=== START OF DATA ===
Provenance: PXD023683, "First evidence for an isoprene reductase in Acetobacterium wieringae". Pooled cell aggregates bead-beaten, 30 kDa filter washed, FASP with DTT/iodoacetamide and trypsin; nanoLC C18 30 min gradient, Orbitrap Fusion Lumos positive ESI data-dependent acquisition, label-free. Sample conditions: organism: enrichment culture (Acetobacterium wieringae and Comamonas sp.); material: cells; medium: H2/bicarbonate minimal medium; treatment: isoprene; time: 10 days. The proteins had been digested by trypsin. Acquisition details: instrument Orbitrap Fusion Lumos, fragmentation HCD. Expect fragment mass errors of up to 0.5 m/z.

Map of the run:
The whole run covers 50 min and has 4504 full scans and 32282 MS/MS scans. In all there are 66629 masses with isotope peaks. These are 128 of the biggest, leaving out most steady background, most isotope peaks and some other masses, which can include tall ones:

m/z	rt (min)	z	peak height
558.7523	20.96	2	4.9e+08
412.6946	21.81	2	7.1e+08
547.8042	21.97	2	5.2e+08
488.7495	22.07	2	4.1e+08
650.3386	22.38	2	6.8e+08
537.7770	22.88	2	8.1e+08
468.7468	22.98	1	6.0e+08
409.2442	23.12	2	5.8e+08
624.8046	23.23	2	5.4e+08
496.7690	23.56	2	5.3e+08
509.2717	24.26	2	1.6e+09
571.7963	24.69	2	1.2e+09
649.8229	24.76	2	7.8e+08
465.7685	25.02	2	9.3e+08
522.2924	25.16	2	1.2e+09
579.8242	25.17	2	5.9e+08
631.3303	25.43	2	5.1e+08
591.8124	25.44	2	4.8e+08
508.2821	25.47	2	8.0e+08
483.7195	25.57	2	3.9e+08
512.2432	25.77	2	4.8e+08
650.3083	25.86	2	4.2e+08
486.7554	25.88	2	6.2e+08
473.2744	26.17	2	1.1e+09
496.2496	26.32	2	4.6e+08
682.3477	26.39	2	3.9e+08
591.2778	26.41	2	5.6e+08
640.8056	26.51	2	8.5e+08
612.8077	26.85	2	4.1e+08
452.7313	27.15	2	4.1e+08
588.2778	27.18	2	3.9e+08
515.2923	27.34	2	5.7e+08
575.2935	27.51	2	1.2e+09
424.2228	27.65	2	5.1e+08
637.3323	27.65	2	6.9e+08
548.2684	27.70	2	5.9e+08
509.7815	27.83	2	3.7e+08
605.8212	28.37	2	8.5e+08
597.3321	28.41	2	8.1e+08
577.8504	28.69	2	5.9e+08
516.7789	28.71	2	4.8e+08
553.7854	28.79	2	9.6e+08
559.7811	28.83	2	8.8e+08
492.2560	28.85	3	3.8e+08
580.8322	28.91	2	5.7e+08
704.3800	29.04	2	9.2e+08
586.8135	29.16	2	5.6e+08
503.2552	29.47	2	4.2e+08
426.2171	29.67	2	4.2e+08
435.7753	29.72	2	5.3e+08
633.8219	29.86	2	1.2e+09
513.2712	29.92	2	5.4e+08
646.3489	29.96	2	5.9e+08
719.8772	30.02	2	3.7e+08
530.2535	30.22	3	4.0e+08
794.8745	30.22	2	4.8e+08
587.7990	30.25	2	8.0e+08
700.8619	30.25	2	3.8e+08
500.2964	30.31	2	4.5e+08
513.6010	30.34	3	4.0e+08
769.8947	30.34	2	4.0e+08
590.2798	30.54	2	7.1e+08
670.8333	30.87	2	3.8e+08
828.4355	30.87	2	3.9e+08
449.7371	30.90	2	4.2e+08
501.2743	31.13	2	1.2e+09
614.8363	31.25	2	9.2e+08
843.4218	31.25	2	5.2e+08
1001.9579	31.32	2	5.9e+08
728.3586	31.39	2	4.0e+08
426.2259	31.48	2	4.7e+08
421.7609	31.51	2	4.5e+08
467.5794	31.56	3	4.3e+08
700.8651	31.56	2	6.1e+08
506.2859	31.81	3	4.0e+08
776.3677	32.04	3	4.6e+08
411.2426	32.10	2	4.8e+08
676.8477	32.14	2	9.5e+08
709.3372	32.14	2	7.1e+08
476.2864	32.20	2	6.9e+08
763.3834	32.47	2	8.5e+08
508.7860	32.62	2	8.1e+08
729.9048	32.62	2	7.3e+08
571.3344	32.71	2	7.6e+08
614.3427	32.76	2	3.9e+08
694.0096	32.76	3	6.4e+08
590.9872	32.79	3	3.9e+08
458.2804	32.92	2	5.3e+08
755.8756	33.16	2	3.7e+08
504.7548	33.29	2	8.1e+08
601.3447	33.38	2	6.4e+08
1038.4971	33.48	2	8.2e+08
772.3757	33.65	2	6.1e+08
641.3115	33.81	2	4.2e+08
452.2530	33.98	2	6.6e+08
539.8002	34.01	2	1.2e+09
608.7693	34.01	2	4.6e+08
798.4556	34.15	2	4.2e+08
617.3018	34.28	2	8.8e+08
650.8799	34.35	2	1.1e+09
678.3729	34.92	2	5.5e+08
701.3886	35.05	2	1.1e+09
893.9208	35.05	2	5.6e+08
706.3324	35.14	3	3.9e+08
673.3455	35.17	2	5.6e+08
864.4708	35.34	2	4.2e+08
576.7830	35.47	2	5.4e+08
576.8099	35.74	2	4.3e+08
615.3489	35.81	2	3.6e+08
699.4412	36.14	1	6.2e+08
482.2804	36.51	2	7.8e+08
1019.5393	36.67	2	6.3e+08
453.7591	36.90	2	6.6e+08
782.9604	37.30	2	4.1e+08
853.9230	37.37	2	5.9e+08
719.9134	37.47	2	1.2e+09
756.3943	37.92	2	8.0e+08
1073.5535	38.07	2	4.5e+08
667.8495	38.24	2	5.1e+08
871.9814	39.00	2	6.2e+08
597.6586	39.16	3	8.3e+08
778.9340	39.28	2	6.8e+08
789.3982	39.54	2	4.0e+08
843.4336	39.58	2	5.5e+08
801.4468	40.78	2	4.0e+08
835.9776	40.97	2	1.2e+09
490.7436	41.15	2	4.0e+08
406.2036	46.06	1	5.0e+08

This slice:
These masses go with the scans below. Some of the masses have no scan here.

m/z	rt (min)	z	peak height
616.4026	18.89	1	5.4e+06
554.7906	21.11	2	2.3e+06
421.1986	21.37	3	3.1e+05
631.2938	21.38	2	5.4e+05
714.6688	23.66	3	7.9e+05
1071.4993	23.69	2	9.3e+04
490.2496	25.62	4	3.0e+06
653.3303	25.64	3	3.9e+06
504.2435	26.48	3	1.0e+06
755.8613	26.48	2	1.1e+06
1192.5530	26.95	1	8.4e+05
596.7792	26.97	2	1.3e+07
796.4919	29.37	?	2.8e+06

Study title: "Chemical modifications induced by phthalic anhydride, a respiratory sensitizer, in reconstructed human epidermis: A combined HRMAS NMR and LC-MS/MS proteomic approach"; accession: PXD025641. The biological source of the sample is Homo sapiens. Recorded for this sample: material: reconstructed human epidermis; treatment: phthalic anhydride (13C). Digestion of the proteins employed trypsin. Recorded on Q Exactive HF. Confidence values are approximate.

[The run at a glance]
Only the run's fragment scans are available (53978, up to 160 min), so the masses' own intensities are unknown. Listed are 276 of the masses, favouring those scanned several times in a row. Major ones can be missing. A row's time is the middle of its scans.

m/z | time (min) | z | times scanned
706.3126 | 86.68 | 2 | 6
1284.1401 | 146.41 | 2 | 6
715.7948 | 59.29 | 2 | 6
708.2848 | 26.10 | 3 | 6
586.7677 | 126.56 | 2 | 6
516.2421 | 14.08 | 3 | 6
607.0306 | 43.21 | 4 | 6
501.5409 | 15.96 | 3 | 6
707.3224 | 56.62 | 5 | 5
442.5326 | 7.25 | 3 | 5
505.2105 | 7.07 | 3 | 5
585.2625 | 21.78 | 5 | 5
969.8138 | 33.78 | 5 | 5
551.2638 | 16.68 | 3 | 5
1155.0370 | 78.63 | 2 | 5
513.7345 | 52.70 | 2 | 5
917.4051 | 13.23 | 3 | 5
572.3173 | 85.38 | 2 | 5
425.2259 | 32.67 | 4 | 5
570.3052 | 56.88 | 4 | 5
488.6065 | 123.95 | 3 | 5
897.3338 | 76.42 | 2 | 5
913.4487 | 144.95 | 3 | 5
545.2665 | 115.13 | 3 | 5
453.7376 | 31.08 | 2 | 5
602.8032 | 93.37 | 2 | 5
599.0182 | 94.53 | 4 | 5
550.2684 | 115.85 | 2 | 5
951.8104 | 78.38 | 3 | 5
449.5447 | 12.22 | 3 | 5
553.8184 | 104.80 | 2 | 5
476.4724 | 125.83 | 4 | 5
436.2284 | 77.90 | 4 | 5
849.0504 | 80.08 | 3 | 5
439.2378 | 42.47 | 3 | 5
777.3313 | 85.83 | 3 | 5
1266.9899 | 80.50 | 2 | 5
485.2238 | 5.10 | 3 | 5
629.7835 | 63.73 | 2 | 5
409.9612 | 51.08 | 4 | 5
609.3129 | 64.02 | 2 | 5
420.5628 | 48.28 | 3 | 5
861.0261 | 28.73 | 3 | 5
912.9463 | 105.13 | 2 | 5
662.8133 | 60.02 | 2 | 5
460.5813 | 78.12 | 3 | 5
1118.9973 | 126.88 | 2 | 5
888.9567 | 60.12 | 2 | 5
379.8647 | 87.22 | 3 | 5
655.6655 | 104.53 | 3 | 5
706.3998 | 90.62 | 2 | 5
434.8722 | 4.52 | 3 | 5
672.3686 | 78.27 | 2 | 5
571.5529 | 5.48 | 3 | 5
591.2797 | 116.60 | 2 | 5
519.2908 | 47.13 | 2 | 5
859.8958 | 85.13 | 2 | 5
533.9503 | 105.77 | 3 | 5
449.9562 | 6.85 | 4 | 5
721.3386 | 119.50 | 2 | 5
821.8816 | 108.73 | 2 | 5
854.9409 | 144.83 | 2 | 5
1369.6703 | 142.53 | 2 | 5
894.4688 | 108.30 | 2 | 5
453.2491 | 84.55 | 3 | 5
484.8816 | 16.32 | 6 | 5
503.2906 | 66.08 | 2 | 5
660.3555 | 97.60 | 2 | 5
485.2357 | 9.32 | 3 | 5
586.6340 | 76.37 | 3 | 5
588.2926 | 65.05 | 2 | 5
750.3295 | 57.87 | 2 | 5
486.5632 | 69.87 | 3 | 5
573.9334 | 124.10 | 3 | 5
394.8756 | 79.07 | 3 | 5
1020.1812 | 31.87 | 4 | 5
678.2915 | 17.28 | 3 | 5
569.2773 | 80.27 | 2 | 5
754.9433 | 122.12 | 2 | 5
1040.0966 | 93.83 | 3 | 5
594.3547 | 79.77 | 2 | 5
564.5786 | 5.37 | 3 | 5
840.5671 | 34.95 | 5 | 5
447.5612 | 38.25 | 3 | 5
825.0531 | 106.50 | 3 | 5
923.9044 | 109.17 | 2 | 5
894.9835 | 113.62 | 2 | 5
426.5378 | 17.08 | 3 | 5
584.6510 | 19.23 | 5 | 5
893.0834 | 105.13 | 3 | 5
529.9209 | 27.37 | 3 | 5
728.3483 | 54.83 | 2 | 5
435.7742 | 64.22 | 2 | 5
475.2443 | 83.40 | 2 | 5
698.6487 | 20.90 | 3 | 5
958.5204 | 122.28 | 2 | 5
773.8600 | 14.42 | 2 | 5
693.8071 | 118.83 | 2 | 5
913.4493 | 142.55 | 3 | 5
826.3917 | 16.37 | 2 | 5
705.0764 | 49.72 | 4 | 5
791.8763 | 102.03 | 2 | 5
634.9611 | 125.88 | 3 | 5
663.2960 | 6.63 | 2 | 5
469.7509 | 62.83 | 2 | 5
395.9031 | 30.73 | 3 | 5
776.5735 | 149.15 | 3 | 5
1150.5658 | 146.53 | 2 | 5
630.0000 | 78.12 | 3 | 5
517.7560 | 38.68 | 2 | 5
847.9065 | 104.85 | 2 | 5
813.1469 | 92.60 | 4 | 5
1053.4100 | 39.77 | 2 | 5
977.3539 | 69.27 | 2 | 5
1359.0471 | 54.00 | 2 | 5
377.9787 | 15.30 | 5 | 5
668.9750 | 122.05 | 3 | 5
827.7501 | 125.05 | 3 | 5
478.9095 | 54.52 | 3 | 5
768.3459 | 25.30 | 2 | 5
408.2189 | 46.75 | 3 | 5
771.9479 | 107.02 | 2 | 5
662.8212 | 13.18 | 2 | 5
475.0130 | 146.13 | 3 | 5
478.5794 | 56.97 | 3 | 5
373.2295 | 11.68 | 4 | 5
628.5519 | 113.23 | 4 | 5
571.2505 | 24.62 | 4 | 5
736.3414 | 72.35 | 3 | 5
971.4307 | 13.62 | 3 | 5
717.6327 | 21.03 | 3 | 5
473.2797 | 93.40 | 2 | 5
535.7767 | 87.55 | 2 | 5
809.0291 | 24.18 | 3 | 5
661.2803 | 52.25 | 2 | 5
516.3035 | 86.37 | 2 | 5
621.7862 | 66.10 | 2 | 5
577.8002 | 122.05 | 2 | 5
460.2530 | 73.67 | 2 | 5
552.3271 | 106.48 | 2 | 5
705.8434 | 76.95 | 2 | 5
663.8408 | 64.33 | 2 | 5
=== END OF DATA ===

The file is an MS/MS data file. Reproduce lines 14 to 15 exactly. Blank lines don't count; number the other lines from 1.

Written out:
496.7690	23.56	2	5.3e+08
509.2717	24.26	2	1.6e+09